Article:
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Lynn Hummel: A mother’s love has tenderness and intimacy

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Lynn Hummel: A mother’s love has tenderness and intimacy
Detroit Lakes Minnesota 511 Washington Avenue 56501

As a caring, loving father, who had a caring, loving father of my own, I am not willing to admit that a mother can care or love more than a father. But, I suspect a case could be made that a mother’s love has a tenderness and intimacy that is rarely matched by a father’s love (that has other qualities that are not part of this discussion).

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My own mother, gone for over seven years now, told me to finish the food I’d put on my plate and get to work. But she also was the one I went to when I was feeling inadequate and she was the one who told me I was OK. She was the one who told me how great my dad was and she was the one who told me how wonderful her friends were. She said good things about them behind their backs and demonstrated the depths of her family love, friendship and loyalty. She only lived 95 years, not long enough to pass all that along to me, but she’s still with me every day.

I’m married to quite a mother too. She’s been wonderful to our three kids, still in touch with them almost daily, but she’s everybody’s mother. Mothers who once were teachers could fill out a four page report card for everybody they know. Nothing escapes her attention.

She knows her kids inside and out and she knows her grandchildren inside and out. She’s always thinking about what she can do for them, gifts to buy them and advice they need. She remembers the color of every room in every one of their houses and every stick of furniture in every room.

She thinks she’s my mother too sometimes. Without her, she believes I’d be standing out in the rain somewhere, wearing my high school graduation shirt. Without her, she believes I wouldn’t know how to judge good character from bad, real from phony, flashes from frauds.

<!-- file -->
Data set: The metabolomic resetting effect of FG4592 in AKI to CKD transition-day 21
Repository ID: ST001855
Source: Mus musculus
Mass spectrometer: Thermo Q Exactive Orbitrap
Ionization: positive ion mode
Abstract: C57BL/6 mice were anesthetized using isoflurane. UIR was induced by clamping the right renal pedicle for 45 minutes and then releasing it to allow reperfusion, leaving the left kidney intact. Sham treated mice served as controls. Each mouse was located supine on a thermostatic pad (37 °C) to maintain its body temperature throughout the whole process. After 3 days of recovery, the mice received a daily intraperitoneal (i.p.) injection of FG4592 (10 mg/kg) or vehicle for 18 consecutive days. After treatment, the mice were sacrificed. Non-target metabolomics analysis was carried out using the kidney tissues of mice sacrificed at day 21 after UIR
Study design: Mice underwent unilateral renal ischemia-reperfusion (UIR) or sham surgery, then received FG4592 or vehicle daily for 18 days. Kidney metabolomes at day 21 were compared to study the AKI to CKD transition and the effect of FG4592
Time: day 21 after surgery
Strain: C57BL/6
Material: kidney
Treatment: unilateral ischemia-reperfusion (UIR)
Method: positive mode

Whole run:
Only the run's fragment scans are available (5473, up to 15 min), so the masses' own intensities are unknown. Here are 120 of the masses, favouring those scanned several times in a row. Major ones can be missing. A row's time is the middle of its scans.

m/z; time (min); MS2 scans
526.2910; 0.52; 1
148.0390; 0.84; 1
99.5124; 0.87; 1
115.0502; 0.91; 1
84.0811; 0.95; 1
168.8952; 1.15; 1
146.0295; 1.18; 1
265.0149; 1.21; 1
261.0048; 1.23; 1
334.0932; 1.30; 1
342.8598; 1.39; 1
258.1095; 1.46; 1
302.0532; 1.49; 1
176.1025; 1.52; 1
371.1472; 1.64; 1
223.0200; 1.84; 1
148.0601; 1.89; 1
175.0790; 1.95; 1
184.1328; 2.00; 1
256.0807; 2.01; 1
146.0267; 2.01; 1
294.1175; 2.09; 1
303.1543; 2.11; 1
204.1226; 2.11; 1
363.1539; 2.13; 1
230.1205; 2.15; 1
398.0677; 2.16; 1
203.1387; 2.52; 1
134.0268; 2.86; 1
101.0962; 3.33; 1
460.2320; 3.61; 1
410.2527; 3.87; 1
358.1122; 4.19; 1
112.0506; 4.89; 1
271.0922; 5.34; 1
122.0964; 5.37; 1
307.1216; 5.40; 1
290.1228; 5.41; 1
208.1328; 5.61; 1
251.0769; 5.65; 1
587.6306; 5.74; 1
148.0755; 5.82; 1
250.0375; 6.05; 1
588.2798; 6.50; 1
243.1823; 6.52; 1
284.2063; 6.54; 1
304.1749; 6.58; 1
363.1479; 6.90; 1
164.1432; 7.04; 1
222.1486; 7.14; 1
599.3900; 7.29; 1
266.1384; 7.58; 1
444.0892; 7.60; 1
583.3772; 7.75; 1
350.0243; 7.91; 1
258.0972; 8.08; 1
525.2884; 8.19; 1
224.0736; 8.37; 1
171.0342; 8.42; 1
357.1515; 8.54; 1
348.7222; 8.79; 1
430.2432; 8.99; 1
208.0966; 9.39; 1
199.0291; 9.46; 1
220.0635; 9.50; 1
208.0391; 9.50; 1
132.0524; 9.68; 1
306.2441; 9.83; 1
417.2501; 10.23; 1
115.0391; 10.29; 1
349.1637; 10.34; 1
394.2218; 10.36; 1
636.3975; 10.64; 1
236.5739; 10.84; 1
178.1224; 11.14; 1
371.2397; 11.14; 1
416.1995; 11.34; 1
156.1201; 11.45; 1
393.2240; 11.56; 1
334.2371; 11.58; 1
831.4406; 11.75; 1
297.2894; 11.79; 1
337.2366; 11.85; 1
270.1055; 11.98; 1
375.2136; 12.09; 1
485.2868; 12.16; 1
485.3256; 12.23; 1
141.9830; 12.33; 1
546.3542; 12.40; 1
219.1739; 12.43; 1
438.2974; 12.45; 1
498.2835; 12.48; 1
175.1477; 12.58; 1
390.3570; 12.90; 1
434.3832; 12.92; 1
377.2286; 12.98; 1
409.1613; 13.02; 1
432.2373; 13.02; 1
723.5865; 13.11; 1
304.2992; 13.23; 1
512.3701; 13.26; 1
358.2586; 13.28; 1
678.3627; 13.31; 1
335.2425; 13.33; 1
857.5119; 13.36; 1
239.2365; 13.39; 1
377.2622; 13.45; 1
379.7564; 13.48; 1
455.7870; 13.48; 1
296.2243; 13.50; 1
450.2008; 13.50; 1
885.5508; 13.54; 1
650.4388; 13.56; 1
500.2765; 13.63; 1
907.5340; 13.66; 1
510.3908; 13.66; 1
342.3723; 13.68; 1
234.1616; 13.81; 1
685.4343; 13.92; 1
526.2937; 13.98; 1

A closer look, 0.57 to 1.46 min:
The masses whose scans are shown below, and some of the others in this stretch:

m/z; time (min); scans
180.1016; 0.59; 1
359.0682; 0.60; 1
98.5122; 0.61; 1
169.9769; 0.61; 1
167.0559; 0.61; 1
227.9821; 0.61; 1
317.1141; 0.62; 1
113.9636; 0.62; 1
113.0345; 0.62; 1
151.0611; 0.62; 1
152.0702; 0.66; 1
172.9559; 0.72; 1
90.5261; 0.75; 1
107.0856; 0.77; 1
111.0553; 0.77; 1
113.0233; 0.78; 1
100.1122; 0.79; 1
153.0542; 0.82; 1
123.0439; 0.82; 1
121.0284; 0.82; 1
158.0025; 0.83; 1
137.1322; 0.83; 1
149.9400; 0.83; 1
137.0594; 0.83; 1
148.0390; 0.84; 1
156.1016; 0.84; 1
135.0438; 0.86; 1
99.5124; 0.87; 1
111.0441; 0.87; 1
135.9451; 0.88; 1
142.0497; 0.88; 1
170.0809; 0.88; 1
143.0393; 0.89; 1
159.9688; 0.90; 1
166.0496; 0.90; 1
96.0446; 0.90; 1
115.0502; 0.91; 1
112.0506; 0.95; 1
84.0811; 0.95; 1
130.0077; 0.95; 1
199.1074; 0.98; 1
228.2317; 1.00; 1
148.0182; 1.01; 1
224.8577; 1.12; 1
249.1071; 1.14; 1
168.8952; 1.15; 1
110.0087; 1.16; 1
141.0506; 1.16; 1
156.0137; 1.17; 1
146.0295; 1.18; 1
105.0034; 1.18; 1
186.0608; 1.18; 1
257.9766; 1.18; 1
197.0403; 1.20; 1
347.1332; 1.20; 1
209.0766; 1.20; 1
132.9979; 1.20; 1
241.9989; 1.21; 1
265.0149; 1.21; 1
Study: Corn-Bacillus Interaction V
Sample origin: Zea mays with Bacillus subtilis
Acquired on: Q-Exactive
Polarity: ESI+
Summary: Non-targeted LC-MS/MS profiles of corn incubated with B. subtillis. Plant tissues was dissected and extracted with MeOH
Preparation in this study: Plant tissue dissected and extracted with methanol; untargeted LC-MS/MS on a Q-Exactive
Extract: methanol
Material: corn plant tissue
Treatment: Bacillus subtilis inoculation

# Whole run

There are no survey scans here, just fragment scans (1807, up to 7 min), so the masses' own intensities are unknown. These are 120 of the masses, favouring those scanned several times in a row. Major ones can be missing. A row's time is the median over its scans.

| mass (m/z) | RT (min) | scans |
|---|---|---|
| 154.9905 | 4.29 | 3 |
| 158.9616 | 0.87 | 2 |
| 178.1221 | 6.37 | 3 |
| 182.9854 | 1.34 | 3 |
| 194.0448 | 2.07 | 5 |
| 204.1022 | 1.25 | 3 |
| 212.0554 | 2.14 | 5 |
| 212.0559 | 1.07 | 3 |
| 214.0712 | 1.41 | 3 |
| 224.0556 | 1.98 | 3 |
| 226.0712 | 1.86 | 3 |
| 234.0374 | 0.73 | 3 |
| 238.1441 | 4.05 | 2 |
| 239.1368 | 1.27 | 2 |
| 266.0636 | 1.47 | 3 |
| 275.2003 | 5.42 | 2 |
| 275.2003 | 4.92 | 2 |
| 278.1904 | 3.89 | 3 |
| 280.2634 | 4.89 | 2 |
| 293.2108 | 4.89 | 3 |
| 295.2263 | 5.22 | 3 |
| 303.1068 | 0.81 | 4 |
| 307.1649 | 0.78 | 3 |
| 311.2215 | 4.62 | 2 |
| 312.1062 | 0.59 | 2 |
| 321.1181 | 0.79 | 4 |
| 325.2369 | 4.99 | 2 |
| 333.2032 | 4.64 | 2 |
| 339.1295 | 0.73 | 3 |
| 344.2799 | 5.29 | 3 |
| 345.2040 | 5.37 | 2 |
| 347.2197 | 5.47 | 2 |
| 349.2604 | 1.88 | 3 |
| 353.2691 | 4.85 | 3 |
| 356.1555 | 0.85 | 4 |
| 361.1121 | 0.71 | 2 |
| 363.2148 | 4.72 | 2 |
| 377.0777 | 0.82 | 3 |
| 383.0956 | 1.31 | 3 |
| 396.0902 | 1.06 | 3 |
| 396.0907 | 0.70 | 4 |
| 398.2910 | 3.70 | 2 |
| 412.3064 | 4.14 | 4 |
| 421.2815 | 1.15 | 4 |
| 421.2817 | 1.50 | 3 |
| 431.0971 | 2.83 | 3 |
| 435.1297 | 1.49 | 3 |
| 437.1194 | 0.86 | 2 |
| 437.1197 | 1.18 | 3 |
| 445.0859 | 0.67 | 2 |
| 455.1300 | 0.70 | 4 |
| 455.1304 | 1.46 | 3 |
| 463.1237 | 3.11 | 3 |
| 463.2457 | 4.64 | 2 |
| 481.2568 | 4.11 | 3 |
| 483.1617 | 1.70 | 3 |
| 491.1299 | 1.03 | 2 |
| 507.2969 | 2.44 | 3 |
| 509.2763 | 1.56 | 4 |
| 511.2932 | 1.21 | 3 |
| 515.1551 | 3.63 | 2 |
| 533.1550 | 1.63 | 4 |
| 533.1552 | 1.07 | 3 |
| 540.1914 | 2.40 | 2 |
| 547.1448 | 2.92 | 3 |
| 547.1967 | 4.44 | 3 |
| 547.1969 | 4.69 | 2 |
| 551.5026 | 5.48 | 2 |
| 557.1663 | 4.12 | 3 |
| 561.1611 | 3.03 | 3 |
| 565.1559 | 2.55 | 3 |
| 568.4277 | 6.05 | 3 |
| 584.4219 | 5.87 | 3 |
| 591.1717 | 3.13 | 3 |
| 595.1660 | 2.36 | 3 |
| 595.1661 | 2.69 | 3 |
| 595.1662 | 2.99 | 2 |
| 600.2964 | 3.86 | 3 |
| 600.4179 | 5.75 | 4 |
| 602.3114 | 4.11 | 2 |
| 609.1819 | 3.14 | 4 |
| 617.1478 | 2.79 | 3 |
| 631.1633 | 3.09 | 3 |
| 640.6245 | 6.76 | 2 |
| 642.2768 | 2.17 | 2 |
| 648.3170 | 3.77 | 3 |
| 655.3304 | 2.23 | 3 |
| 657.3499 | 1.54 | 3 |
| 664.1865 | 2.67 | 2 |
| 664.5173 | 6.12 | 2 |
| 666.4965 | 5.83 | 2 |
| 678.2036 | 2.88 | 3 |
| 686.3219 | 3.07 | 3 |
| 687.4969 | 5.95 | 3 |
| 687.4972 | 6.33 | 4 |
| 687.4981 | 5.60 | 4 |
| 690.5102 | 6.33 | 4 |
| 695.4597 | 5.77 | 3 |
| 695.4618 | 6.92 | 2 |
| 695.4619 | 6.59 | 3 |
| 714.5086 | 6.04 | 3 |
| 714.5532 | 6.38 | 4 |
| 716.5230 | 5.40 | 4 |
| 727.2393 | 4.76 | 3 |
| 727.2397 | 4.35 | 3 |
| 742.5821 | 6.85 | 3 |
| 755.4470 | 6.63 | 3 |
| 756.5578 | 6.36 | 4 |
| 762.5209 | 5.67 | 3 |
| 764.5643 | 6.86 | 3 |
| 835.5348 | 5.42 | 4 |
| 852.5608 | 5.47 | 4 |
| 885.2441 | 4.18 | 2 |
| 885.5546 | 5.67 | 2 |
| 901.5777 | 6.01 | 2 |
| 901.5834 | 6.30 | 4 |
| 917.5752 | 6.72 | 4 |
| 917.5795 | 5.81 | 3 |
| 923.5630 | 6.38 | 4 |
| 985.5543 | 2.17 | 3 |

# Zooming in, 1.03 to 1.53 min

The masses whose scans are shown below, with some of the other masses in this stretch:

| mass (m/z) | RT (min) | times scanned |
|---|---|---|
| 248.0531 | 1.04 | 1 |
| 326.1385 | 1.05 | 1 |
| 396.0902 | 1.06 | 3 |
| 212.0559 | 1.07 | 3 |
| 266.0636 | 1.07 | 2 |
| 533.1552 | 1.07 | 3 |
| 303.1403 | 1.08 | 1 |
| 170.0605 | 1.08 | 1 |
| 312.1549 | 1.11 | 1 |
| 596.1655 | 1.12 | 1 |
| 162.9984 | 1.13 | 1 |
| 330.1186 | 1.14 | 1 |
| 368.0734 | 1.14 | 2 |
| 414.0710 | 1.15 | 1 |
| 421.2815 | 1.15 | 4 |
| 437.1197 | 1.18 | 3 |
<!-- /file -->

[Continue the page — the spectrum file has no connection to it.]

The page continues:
She’s our family architect, our decorator, our planner, our worrier and our conscience. But her greatest gift may be her sense of humor. Without that, we’d be history. With it — we’ve MADE history.

Our daughter, Goldilocks, when she was growing into young womanhood, gave swimming lessons to regular kids (if kids from Frazee, Minnesota can be considered “regular” kids), then gave swimming lessons and supervision to blind kids, was a camp counselor for special needs kids with physical and learning challenges, had a college roommate who died at the age of 22 with cancer, then worked for the Red Cross in making arrangements for needy service personnel with family emergencies.

In the process, she developed the heart and skill to deal with just about every tough break a person can get and do it with good cheer. So when another imperfect child came into the world, God knew Goldi would be a perfect mother for him. So he gave her that child, but a strong and devoted father was also in place along with two “regular” brothers and a sister who learned quickly how to give support. That’s what makes a family.

We also have a daughter, Cinderella, the mother of three “regular” kids. Her role is not nearly as dramatic as her sister’s, but no less important, tender or intimate. She has the support of a strong, devoted husband as well. In that family, the love is demonstrated by daily encouragement in reading, schoolwork, music and sports activities, and the results are obvious in good grades, good manners and the respect those kids feel. That’s what makes a family.

Our fifth mother is our daughter-in-law, Annie from Afton. She has what it takes, along with our son, Buckwheat, to raise two kids very different from one another. She’s patient, kind, soft spoken, thoughtful, ambitious and smart. She’s a beautiful girl, inside and out. Annie spends hours and hours every evening with her bright and charming, but mischievous and distracted son, who needs the encouragement of her iron discipline. Her dedication has shown great results. Hats off. For her daughter, just the daily routine of encouragement, tenderness and intimacy are all that love requires. That’s what makes a family.

If you can’t brag about mothers just before Mother’s Day, when can you? Join me in honoring the mothers in your life. Love them back and Happy Mother’s Day to all of them.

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